Amuru residents have asked the Government to demarcate East Madi Wildlife Reserve boundaries following further clashes over forced eviction by Uganda Wildlife Authorities (UWA). East Madi game reserve is situated in Adjumani district.
The residents also want a boundary demarcated between Amuru and Adjumani districts. They said this would curb conflicts between them and the UWA officials who have now made two attempts to evict over 4,500 people from land they claim belongs to the game reserve.
The appeal follows destruction of the residents’ property by UWA officials. The officials burnt down 400 huts, killed domestic animals and birds and cut down fruit trees in Amuru district.
They allege that the residents have settled on the game reserve land illegally. The residents say that the land belongs to them as it is where they were settled and it is the ground upon which the graves of their ancestors stood, before the authority even existed.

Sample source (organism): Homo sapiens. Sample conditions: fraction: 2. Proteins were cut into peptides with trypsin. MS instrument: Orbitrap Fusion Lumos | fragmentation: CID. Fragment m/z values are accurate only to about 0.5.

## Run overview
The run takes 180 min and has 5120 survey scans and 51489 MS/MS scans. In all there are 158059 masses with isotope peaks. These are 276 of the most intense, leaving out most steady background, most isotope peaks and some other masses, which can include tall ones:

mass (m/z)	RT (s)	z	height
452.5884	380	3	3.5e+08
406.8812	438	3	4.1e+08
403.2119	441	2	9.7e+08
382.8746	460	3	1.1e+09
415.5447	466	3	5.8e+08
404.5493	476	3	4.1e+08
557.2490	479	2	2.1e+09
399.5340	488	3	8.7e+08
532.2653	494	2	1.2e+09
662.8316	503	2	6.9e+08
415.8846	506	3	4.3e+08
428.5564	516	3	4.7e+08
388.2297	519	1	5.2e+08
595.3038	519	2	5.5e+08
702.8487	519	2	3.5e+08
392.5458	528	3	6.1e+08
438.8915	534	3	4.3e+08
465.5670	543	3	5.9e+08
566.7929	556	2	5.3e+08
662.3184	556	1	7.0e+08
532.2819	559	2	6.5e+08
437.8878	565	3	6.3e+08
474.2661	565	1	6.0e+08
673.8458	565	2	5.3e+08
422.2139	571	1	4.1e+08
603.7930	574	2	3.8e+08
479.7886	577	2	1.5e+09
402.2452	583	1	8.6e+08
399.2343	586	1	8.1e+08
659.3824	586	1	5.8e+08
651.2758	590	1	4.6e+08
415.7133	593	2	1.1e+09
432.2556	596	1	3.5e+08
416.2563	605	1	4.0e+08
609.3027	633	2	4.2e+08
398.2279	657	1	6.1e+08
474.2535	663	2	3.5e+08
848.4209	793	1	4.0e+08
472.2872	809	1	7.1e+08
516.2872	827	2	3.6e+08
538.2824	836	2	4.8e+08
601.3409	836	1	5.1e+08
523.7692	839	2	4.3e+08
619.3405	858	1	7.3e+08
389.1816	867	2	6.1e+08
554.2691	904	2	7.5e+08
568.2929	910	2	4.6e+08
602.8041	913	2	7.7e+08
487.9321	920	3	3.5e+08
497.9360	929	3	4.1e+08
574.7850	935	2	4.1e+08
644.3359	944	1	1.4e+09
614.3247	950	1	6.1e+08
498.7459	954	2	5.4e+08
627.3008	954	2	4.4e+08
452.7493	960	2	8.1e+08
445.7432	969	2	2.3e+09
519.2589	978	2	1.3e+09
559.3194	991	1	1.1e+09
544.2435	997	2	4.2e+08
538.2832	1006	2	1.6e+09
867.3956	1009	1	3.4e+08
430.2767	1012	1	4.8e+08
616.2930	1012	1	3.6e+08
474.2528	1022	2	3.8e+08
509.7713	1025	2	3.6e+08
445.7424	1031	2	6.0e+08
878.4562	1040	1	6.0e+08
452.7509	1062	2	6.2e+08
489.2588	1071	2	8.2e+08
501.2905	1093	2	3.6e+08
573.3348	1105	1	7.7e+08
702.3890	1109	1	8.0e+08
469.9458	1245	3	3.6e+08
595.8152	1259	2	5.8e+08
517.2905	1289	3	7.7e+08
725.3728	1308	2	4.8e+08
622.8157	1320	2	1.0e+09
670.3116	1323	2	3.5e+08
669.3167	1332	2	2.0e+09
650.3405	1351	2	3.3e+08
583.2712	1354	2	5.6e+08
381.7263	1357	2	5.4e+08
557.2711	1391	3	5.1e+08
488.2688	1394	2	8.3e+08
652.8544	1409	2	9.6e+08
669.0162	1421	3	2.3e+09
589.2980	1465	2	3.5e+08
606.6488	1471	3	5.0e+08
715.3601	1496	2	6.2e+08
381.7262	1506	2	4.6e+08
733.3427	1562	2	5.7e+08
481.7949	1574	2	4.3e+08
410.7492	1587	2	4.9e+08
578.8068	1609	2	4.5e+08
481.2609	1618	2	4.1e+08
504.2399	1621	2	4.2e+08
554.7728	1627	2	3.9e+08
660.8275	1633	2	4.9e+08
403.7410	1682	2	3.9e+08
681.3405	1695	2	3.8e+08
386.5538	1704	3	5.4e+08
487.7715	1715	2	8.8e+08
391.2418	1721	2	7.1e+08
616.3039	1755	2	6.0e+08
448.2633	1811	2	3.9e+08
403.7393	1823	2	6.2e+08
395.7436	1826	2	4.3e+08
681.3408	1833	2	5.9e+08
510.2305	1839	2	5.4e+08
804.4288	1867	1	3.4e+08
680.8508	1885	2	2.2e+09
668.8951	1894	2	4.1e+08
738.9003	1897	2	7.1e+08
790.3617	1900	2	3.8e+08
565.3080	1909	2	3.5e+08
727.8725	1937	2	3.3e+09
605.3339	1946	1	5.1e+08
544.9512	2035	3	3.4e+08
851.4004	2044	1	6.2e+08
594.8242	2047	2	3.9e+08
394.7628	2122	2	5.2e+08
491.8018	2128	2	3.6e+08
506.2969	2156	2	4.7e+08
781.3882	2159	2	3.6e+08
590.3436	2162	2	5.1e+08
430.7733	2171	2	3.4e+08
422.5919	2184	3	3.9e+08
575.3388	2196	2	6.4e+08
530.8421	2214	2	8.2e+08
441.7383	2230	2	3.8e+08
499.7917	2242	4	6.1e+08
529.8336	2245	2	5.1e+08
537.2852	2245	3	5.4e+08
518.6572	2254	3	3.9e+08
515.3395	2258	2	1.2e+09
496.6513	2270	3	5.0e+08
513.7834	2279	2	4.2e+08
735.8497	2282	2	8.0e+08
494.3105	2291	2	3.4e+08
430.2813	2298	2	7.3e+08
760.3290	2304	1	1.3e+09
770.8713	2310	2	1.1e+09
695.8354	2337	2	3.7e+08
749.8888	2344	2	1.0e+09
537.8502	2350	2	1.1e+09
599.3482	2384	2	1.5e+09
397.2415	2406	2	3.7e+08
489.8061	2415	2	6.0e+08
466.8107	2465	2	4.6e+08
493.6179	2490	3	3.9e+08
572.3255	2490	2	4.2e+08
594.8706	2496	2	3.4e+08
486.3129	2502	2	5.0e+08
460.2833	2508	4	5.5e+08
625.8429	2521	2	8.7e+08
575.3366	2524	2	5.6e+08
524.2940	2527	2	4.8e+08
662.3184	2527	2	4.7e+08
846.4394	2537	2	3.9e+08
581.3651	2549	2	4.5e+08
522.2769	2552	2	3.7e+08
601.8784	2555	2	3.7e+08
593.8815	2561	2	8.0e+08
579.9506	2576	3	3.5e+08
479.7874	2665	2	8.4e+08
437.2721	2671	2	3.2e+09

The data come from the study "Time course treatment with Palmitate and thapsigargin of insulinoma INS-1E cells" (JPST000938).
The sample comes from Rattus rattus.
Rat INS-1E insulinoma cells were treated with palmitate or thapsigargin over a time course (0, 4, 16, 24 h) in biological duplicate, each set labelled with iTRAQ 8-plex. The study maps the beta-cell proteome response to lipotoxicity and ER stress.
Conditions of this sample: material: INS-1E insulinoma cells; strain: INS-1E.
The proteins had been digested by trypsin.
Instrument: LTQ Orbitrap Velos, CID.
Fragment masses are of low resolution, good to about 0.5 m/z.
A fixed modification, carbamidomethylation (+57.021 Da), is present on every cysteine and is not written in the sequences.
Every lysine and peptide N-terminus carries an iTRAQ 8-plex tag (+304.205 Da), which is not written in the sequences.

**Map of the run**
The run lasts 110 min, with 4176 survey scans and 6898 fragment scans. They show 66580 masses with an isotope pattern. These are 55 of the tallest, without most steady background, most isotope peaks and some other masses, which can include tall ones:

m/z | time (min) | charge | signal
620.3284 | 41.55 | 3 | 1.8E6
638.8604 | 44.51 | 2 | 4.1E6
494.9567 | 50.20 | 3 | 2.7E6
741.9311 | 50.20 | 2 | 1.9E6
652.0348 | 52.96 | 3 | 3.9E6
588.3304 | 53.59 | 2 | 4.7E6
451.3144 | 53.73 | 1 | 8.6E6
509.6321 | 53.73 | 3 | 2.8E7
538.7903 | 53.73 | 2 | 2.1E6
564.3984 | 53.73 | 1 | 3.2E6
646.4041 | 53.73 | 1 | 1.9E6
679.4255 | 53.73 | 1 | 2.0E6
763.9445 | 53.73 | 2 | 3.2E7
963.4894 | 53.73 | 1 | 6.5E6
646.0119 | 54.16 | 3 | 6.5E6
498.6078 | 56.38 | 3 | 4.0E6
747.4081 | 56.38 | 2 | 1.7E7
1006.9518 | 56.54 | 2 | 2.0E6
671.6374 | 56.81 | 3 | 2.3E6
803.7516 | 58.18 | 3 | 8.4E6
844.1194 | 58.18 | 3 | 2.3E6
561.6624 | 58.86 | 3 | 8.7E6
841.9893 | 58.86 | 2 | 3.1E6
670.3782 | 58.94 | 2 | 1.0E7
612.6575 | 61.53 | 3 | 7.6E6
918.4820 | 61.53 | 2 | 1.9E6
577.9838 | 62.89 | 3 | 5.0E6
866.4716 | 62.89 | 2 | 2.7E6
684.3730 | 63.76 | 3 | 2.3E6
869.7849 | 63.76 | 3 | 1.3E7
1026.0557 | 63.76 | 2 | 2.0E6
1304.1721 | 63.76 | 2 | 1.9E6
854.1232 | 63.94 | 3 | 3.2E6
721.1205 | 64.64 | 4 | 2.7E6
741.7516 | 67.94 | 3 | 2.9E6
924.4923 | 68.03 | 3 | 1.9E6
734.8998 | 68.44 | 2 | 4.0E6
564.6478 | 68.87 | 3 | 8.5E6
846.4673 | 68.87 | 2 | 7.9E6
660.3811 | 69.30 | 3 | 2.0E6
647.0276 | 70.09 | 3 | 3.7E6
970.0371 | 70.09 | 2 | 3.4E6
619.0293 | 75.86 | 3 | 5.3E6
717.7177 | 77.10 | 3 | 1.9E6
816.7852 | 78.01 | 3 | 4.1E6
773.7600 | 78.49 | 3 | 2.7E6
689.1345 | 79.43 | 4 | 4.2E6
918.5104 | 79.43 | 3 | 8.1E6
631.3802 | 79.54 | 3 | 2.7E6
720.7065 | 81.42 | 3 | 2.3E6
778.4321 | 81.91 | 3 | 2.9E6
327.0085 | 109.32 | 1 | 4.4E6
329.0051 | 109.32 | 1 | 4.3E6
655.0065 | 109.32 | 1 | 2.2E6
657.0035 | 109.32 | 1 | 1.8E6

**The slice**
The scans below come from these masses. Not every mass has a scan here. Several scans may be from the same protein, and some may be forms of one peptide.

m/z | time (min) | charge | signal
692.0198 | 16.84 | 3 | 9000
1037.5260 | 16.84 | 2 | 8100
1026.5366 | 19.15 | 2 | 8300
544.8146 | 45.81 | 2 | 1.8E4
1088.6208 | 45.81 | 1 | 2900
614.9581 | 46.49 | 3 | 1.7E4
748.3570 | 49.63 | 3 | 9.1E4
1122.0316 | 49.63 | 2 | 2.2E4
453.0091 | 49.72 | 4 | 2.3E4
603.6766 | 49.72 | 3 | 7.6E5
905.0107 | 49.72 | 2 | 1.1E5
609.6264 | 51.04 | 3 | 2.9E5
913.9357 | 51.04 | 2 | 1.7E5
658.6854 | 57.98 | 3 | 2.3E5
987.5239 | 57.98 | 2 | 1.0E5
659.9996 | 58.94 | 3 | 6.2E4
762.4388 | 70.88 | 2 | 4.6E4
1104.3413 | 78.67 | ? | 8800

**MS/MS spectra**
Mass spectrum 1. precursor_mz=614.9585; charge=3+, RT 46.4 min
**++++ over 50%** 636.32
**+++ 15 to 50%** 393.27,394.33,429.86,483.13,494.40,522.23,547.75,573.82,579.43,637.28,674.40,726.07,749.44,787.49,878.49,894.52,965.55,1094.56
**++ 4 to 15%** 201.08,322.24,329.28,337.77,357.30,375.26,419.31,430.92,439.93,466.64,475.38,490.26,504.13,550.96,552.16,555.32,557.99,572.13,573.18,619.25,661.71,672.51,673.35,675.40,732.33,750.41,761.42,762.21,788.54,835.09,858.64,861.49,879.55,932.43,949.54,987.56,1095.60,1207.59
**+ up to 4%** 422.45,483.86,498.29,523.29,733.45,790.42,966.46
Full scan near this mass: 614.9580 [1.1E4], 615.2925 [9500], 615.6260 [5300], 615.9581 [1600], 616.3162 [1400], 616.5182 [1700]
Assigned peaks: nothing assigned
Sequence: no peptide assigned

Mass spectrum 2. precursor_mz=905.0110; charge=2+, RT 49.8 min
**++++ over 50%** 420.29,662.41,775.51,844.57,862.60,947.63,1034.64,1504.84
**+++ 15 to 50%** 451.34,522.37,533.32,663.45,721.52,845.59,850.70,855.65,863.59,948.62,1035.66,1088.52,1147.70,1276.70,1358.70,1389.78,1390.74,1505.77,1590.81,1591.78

Gilbert Olanya the Kilak MP, Col. Francis Acoka, the UPDF return and resettlement monitoring officer and Justino Ovuru, the Amuru district Police commander held a meeting with the residents and UWA officials in Lakang village in Amuru district recently.
He said to effect the demarcation exercise, the original map when Amuru and Adjumani were still part of Gulu and Moyo should be used. Julius Obwona, who led the UWA operational team, said: “We are responding to orders from above, to carry out this eviction because you people are encroaching on the game reserve. You are also selling parts of the land to people from outside. This area was gazetted by an act of Parliament in 2002 to be a game reserve, so you have to move out or else face the consequences.”
However, Olanya said: “The law states that when the Government needs to gazette an area, people in the area must be consulted. But in 2002, residents were still in camps, so who was consulted?”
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